Separate whirlwinds demolish two Middle East figures in one day

Close observation of the circumstances surrounding the seven-day popular uprising that ended Hosni Mubarak's 30-year old presidency cannot avoid noticing the skillful choreography which brought it up to a well-judged climax Tuesday night, Feb. 2. In fact, the hands of the United States, Britain and the Egyptian army heads were plain to see at every stage. Their agents pushed the levers for speeding up the street action when it flagged and hit the brakes before it went too far.

Interestingly, the outburst of fury appeared to be leaderless and totally spontaneous, an apparent liability in a popular revolution. In fact it was an asset. Mubarak's dread security forces were bereft of the power to break up the protest movement by the usual means of grabbing the ringleader, figure or group at its head. They were also denied an object of penetration for finding out what the street had in store and when – and getting their blows in first.
Without these levers of control, Mubarak's week-long struggle to keep his head above water was doomed from the start.
The master choreographers chose well when they set up their main platform at Cairo's Tahrir Square. It provided the journalists housed in the luxury hotels overlooking the square a ringside seat over a perfect arena for their cameras. The crowd scenes played out under their hotel windows were graphically and dramatically presented in the world's living rooms as an anti-Mubarak movement springing up spontaneously across the country.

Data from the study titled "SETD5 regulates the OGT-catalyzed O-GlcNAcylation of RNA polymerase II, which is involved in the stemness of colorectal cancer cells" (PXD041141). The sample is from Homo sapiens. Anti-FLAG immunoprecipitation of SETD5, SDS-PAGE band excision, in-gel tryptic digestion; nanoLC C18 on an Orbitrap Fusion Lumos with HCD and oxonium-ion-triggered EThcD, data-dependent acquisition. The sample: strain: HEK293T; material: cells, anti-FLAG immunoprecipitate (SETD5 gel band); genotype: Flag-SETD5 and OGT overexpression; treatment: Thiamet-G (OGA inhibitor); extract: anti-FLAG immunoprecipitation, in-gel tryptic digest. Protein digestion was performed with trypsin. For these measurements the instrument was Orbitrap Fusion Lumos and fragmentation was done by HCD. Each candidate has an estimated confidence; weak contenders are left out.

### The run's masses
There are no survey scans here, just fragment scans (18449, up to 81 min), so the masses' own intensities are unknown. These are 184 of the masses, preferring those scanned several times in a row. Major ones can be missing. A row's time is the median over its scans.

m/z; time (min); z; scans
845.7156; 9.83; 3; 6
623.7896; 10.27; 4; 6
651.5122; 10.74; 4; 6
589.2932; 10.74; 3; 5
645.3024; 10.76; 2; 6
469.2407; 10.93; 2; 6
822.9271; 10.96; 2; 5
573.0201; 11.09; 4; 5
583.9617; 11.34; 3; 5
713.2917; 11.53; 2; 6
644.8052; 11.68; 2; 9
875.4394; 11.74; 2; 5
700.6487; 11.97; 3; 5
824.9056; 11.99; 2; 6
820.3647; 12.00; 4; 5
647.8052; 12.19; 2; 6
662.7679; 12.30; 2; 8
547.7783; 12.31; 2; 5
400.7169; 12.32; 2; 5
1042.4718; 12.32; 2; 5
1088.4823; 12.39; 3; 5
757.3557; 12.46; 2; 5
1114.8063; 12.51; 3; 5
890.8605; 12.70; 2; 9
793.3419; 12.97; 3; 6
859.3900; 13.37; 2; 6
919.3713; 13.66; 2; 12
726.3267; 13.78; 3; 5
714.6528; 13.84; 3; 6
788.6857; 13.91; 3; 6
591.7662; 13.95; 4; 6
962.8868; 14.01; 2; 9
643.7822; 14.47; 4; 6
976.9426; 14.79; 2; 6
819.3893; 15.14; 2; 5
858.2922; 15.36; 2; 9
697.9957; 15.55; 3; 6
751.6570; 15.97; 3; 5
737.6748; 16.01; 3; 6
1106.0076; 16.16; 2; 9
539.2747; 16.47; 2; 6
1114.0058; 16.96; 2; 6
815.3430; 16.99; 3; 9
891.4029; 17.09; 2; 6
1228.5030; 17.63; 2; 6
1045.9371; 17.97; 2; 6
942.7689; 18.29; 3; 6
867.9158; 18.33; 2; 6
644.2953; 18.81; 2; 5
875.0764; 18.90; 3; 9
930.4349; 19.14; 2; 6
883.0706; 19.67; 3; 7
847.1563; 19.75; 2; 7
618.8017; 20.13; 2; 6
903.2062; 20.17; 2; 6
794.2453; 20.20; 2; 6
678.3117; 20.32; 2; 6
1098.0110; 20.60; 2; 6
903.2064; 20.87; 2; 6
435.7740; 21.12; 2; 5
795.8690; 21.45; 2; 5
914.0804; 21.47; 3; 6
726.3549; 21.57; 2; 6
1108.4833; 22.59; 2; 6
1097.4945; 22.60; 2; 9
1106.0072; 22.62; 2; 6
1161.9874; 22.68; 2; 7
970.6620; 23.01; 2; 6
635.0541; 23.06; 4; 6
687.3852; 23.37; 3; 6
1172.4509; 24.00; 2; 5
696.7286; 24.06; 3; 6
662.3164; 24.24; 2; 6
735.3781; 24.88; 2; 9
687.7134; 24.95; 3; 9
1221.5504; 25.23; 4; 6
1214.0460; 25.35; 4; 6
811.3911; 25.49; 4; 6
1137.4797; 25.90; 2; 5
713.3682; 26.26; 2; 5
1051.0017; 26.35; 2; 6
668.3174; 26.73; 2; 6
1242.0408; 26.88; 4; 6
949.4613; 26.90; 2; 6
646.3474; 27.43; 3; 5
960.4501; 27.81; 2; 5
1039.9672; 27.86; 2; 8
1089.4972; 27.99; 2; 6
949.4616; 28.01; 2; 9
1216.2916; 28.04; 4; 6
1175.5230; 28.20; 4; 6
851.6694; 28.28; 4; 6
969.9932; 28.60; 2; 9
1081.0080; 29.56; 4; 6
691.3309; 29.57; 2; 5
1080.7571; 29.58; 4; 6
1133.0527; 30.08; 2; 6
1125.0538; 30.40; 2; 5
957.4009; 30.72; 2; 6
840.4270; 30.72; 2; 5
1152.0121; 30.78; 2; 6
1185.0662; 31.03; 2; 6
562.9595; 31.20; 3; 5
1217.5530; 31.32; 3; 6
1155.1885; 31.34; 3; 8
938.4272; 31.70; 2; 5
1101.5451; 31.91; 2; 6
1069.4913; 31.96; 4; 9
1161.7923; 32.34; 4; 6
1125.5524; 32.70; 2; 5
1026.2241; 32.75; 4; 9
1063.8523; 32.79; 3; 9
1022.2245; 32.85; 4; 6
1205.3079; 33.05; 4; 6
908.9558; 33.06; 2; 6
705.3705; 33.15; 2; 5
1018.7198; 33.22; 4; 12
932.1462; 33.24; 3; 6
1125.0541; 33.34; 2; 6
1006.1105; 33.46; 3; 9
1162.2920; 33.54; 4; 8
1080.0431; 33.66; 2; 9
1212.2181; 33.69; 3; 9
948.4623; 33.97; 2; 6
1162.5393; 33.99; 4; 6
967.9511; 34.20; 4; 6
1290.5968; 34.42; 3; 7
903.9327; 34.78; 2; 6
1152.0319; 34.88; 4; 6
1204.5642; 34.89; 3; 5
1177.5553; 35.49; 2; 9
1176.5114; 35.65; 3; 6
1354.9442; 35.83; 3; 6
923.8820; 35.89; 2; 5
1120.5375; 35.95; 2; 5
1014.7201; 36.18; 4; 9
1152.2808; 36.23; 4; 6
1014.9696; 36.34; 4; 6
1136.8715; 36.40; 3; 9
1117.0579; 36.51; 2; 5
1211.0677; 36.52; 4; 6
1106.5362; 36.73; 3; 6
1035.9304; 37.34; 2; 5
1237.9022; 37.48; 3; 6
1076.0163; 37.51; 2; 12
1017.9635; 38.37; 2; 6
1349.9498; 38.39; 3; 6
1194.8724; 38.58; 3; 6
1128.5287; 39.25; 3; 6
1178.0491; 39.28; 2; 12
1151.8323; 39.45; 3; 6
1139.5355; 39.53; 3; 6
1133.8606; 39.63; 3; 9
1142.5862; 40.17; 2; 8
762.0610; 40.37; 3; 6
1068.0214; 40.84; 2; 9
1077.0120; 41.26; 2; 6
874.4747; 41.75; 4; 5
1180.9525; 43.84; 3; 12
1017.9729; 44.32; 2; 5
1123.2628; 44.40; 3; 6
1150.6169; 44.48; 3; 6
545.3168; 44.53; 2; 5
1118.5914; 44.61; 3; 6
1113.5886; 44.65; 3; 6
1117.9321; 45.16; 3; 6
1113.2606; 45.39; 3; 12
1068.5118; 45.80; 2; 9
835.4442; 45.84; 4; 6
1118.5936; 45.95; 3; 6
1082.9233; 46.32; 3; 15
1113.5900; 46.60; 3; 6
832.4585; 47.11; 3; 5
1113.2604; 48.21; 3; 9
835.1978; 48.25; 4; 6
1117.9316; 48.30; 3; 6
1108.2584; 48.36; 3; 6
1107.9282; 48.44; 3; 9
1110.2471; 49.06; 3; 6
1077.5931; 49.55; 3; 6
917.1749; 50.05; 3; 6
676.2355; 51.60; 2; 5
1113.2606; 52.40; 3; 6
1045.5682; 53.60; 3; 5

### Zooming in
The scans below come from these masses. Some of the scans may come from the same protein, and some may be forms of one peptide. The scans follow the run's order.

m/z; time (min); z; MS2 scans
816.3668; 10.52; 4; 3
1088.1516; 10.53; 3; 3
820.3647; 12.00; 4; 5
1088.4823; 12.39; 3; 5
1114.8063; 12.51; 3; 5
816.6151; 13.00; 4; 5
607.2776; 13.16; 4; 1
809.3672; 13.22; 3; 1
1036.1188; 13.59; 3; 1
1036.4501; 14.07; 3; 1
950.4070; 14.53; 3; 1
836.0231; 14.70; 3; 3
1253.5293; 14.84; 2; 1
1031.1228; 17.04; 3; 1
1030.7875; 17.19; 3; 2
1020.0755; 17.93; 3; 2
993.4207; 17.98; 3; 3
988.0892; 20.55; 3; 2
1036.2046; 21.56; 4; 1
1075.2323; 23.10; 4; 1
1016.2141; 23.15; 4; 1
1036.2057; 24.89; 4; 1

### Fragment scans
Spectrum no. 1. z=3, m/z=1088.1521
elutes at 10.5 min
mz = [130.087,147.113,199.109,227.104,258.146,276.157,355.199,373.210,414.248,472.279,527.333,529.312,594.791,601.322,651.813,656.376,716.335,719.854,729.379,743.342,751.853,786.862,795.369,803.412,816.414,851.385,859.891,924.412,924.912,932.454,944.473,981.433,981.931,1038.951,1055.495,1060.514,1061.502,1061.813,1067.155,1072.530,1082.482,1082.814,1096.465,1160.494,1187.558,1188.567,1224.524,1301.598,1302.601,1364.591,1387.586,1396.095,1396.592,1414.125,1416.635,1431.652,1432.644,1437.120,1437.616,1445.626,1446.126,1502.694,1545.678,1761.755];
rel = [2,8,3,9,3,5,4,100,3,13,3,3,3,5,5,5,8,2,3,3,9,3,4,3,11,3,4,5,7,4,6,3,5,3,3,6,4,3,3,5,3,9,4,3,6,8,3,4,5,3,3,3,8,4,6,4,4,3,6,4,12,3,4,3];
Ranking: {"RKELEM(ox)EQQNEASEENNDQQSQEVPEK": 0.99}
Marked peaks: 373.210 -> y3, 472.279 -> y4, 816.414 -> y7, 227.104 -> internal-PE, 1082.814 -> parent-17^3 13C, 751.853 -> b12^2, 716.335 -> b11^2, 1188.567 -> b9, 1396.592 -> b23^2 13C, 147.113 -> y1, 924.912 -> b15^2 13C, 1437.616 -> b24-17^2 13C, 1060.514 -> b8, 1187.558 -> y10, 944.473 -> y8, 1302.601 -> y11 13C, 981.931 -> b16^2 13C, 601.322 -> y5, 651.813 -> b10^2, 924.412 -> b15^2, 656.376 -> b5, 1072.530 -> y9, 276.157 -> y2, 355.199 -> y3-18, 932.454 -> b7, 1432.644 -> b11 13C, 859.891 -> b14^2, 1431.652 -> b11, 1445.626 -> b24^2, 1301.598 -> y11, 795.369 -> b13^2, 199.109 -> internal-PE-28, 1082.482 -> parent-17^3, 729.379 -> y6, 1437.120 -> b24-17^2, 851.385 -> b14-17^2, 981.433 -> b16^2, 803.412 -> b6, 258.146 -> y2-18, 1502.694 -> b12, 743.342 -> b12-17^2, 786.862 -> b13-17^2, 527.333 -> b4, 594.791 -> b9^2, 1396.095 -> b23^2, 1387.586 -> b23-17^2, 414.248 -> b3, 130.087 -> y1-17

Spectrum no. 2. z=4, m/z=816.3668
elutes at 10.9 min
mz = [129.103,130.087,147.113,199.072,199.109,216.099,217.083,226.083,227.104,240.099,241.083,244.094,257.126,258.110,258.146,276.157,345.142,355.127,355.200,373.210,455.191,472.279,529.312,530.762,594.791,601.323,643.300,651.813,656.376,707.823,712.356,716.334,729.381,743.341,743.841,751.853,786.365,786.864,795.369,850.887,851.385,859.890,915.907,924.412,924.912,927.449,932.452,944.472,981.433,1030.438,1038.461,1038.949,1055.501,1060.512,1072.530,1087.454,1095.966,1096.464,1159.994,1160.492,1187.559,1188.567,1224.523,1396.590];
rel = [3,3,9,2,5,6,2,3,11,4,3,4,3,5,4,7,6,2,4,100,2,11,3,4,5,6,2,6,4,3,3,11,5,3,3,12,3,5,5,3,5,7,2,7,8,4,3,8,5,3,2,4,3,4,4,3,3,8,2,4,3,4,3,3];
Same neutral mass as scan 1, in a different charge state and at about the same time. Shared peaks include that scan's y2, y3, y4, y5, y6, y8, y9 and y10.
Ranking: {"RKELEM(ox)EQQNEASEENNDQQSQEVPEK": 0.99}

In fact, most of the week, excepting the day of the March of Millions on Tuesday, the demonstrations outside Cairo did not exceed hundreds or a few thousand at most.

The identifies of the choreographers will no doubt surface in the months ahead as the reins of power slip out of Mubarak's hands and into those of the new leaders. A hint was provided by US President Barack Obama early Wednesday, Feb. 2, when he reported on his farewell phone conversation with Mubarak. Obama, who from the first made no secret of his sympathy for the protesters, told Mubarak bluntly his time was up. What must happen now, he said, is the orderly transition of power to groups of people with a wide range of views.

The US president may be presumed to know who those people are and the nature of their views.

Mubarak, along with Saudi Arabia's royal house and Israel, was for 30 years one of America's three staunchest allies. If the 82-year old Egyptian leader finds it hard to smoothly sustain the transition momentum,  the mechanism which fostered the protest movement will not doubt apply another prod to remind him of his pledge to leave at the end of his term in September.

We may not have to wait until then for his successors to step out of the shadows and into the light as the members of the old regime step down.

The termination of Maj. Gen. Yoav Galant's military career, just weeks after the government designated him Israel's next chief of staff, is a separate and different episode from Mubarak's ouster. But they have common features. For one, Prime Minister Binyamin Netanyahu cancelled Galant's appointment to the top IDF job Tuesday on the same day as Mubarak publicly accepted his marching orders.

Neither case developed spontaneously without help.